I found out about my volunteer opportunity in Kenya through A Broader View Volunteer Corps. They were largely helpful on the front end, but there was no sense of transparency. I know how much I paid for my trip, but I have no idea how much of that money actually went back to the orphanage. Of the money that did go to the orphanage, little if any of it actually went to help the children, as the owner of the orphanage kept most of it.

I found out about the Peace Corps during an informational session at my college, Western Carolina University. I also found some groups on Facebook related to The Peace Corps and was in contact with volunteers who were in country while I was going through the application process. I read a few books and many many blog posts written by Peace Corps Volunteers to determine if it was a good fit for me.

Me with a chicken I would later eat in South Africa during my time in the Peace Corps (2013). Catherine Cottam: #VolunteerAbroadBecause It Will Shape You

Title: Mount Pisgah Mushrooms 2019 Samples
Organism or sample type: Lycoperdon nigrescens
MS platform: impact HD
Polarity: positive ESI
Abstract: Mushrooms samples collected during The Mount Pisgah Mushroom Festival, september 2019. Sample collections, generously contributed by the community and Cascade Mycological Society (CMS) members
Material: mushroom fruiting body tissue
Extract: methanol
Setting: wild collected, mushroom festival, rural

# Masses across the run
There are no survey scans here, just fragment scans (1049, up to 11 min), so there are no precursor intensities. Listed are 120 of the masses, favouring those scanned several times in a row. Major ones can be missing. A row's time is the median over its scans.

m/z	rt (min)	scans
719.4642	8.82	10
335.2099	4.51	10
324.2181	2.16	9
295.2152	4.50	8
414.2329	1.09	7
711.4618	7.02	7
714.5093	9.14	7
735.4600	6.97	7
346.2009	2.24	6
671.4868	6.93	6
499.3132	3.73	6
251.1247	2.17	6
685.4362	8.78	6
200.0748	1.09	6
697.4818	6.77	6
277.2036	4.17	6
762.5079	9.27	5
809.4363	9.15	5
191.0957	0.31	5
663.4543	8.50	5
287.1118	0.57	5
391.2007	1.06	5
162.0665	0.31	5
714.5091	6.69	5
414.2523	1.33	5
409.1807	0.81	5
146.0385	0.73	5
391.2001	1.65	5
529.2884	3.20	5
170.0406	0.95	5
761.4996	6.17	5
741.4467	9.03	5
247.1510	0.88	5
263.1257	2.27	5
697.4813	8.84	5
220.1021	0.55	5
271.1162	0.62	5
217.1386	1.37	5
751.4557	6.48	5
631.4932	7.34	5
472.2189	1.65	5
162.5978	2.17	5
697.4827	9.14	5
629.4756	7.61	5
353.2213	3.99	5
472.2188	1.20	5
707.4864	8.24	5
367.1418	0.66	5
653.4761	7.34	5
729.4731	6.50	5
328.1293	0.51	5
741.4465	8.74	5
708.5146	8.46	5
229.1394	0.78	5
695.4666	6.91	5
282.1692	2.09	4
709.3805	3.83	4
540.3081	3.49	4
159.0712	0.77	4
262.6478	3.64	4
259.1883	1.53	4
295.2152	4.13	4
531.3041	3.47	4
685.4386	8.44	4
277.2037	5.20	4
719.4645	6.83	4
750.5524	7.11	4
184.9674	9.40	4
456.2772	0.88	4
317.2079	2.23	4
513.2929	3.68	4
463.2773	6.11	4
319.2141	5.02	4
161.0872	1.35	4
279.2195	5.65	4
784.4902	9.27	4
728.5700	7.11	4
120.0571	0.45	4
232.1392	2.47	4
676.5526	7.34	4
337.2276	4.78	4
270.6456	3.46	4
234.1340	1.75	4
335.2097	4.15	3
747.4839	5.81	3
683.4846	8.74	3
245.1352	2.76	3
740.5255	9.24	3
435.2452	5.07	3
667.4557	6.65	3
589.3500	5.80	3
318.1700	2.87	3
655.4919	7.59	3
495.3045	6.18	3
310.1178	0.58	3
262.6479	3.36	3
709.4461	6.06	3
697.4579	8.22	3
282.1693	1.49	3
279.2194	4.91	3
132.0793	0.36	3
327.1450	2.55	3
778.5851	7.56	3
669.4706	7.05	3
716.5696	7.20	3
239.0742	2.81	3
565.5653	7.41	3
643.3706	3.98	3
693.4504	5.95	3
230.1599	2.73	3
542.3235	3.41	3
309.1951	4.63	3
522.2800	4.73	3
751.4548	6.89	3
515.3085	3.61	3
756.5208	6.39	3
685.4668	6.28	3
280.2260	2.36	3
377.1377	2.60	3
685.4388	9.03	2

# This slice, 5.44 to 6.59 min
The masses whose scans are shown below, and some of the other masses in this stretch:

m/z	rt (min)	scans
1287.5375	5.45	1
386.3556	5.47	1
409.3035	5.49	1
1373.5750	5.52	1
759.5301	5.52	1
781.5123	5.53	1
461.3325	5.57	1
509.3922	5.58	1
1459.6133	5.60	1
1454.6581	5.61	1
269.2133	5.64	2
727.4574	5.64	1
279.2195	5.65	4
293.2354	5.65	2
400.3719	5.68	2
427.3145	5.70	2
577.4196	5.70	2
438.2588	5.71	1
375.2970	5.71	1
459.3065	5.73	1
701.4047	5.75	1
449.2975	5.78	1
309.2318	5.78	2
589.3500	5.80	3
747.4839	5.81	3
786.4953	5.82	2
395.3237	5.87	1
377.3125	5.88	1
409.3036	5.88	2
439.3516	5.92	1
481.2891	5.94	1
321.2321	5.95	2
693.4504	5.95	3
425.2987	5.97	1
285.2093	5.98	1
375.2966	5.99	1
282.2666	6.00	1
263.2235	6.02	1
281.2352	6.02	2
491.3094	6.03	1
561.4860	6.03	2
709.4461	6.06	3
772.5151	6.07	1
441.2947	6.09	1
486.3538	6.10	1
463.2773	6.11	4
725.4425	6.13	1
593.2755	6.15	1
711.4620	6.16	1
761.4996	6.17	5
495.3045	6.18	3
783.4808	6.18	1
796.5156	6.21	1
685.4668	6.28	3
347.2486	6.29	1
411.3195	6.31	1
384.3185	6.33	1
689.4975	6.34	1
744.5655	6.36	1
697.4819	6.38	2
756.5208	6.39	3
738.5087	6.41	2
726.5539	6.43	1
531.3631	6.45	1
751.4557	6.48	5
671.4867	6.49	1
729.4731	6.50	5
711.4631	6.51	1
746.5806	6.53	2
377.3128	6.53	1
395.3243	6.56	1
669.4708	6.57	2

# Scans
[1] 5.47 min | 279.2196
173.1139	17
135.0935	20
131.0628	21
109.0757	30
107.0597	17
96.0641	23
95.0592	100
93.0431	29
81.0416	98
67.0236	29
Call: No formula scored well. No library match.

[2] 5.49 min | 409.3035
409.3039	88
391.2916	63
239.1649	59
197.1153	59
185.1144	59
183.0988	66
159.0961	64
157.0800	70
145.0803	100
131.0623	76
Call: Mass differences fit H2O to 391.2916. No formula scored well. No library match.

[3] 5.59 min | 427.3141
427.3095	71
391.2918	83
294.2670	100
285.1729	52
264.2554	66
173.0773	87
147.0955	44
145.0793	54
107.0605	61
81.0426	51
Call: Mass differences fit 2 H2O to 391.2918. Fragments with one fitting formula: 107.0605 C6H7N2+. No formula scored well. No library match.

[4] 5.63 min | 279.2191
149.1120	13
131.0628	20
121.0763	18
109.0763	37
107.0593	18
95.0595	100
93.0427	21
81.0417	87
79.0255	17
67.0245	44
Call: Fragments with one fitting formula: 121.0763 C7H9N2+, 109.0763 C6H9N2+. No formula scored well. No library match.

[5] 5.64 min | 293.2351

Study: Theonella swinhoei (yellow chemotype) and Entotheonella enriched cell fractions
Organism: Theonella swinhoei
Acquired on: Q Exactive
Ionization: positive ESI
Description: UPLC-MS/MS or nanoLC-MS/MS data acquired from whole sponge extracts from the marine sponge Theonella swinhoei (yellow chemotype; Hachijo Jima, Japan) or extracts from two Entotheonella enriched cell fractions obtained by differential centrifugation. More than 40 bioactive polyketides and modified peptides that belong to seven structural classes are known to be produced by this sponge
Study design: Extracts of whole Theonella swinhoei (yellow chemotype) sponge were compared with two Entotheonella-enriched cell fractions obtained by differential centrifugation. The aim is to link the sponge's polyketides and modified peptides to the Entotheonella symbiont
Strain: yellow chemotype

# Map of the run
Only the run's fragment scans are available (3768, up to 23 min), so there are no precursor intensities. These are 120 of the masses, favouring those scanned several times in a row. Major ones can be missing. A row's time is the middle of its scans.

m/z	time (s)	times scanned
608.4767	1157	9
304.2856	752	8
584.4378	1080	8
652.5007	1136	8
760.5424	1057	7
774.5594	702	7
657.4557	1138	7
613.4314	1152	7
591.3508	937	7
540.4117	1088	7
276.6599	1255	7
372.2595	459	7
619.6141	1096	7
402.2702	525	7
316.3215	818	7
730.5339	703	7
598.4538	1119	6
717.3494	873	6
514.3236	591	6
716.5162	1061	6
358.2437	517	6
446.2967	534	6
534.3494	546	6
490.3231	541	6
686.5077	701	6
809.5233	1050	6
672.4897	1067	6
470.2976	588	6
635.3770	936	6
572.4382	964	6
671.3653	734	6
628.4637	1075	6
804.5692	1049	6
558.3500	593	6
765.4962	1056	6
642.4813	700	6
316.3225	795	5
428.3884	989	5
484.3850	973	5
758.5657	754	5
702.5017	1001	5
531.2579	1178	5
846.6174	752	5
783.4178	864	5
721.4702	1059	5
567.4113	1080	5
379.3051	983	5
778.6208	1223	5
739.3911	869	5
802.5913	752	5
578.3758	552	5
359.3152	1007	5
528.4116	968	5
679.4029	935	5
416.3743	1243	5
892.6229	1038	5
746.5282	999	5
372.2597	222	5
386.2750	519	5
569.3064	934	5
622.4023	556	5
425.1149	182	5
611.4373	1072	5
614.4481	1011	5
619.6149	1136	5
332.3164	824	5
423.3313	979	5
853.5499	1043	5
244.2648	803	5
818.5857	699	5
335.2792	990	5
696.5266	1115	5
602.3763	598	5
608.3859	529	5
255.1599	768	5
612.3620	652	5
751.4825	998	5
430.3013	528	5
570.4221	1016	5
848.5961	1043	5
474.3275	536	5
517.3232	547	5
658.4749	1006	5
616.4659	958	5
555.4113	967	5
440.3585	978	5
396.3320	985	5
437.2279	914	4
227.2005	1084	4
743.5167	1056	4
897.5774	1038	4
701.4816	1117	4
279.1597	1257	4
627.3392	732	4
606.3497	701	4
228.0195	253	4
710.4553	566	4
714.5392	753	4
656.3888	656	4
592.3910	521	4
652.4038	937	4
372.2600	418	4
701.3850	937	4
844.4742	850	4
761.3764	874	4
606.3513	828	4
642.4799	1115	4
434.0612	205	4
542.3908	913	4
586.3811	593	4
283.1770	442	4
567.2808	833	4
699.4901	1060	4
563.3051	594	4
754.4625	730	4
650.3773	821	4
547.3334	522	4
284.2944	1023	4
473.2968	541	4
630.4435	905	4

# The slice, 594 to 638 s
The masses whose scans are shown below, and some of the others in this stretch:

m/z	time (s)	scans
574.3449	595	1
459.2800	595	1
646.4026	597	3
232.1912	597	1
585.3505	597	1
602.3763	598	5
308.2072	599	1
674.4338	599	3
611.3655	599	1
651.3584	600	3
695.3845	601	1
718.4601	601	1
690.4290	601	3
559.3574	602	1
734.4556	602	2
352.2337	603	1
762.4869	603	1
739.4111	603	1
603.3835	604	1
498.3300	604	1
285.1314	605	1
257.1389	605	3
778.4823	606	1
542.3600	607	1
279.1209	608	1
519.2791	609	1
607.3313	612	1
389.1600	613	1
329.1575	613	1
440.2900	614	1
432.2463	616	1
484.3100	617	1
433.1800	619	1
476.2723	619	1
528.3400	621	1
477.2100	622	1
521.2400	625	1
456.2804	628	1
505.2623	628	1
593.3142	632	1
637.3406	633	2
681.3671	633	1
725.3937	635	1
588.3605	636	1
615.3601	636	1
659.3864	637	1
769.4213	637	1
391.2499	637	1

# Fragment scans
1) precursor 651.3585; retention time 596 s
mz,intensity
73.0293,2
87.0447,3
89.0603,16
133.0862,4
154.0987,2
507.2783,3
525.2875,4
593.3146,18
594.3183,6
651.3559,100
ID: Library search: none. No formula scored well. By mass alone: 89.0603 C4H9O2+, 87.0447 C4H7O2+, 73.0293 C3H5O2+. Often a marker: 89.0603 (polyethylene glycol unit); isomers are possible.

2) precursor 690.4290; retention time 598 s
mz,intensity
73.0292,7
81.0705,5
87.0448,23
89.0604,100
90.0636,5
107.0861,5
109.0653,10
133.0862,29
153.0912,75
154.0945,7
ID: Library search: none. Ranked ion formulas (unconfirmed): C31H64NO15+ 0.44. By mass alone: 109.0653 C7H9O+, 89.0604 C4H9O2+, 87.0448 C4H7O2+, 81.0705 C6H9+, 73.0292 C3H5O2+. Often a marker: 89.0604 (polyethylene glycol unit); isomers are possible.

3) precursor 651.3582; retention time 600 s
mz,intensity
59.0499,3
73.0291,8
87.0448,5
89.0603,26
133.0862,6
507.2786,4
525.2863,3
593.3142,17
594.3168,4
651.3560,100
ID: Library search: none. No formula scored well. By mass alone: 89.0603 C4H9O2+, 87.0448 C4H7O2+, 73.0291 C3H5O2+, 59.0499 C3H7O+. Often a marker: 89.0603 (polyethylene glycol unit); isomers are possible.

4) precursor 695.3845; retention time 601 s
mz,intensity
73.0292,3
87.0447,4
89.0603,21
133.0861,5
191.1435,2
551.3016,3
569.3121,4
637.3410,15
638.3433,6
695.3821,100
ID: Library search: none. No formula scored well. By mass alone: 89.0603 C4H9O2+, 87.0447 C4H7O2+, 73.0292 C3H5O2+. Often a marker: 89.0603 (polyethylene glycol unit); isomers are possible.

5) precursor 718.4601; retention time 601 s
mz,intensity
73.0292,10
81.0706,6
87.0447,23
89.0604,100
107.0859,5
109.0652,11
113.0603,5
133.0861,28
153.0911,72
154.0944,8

Me with a chicken I would later eat in South Africa during my time in the Peace Corps (2013)

What was your experience like? Can you share some favorite memories - and challenges?
Two things that stick out to me without having to have my memory jogged are when I was sitting in the girl’s dorm with the girls at the orphanage while a girl named Amina braided my hair and talked to me about how she wanted to be a nurse when she grew up, and when another volunteer and I went on safari and at one point we were surrounded by a herd of elephants. This second memory has nothing to do with helping other people or the children at the orphanage, but I think it’s important to remember that me being there was definitely a choice, and that even though I spent some time volunteering, it was still a vacation for me.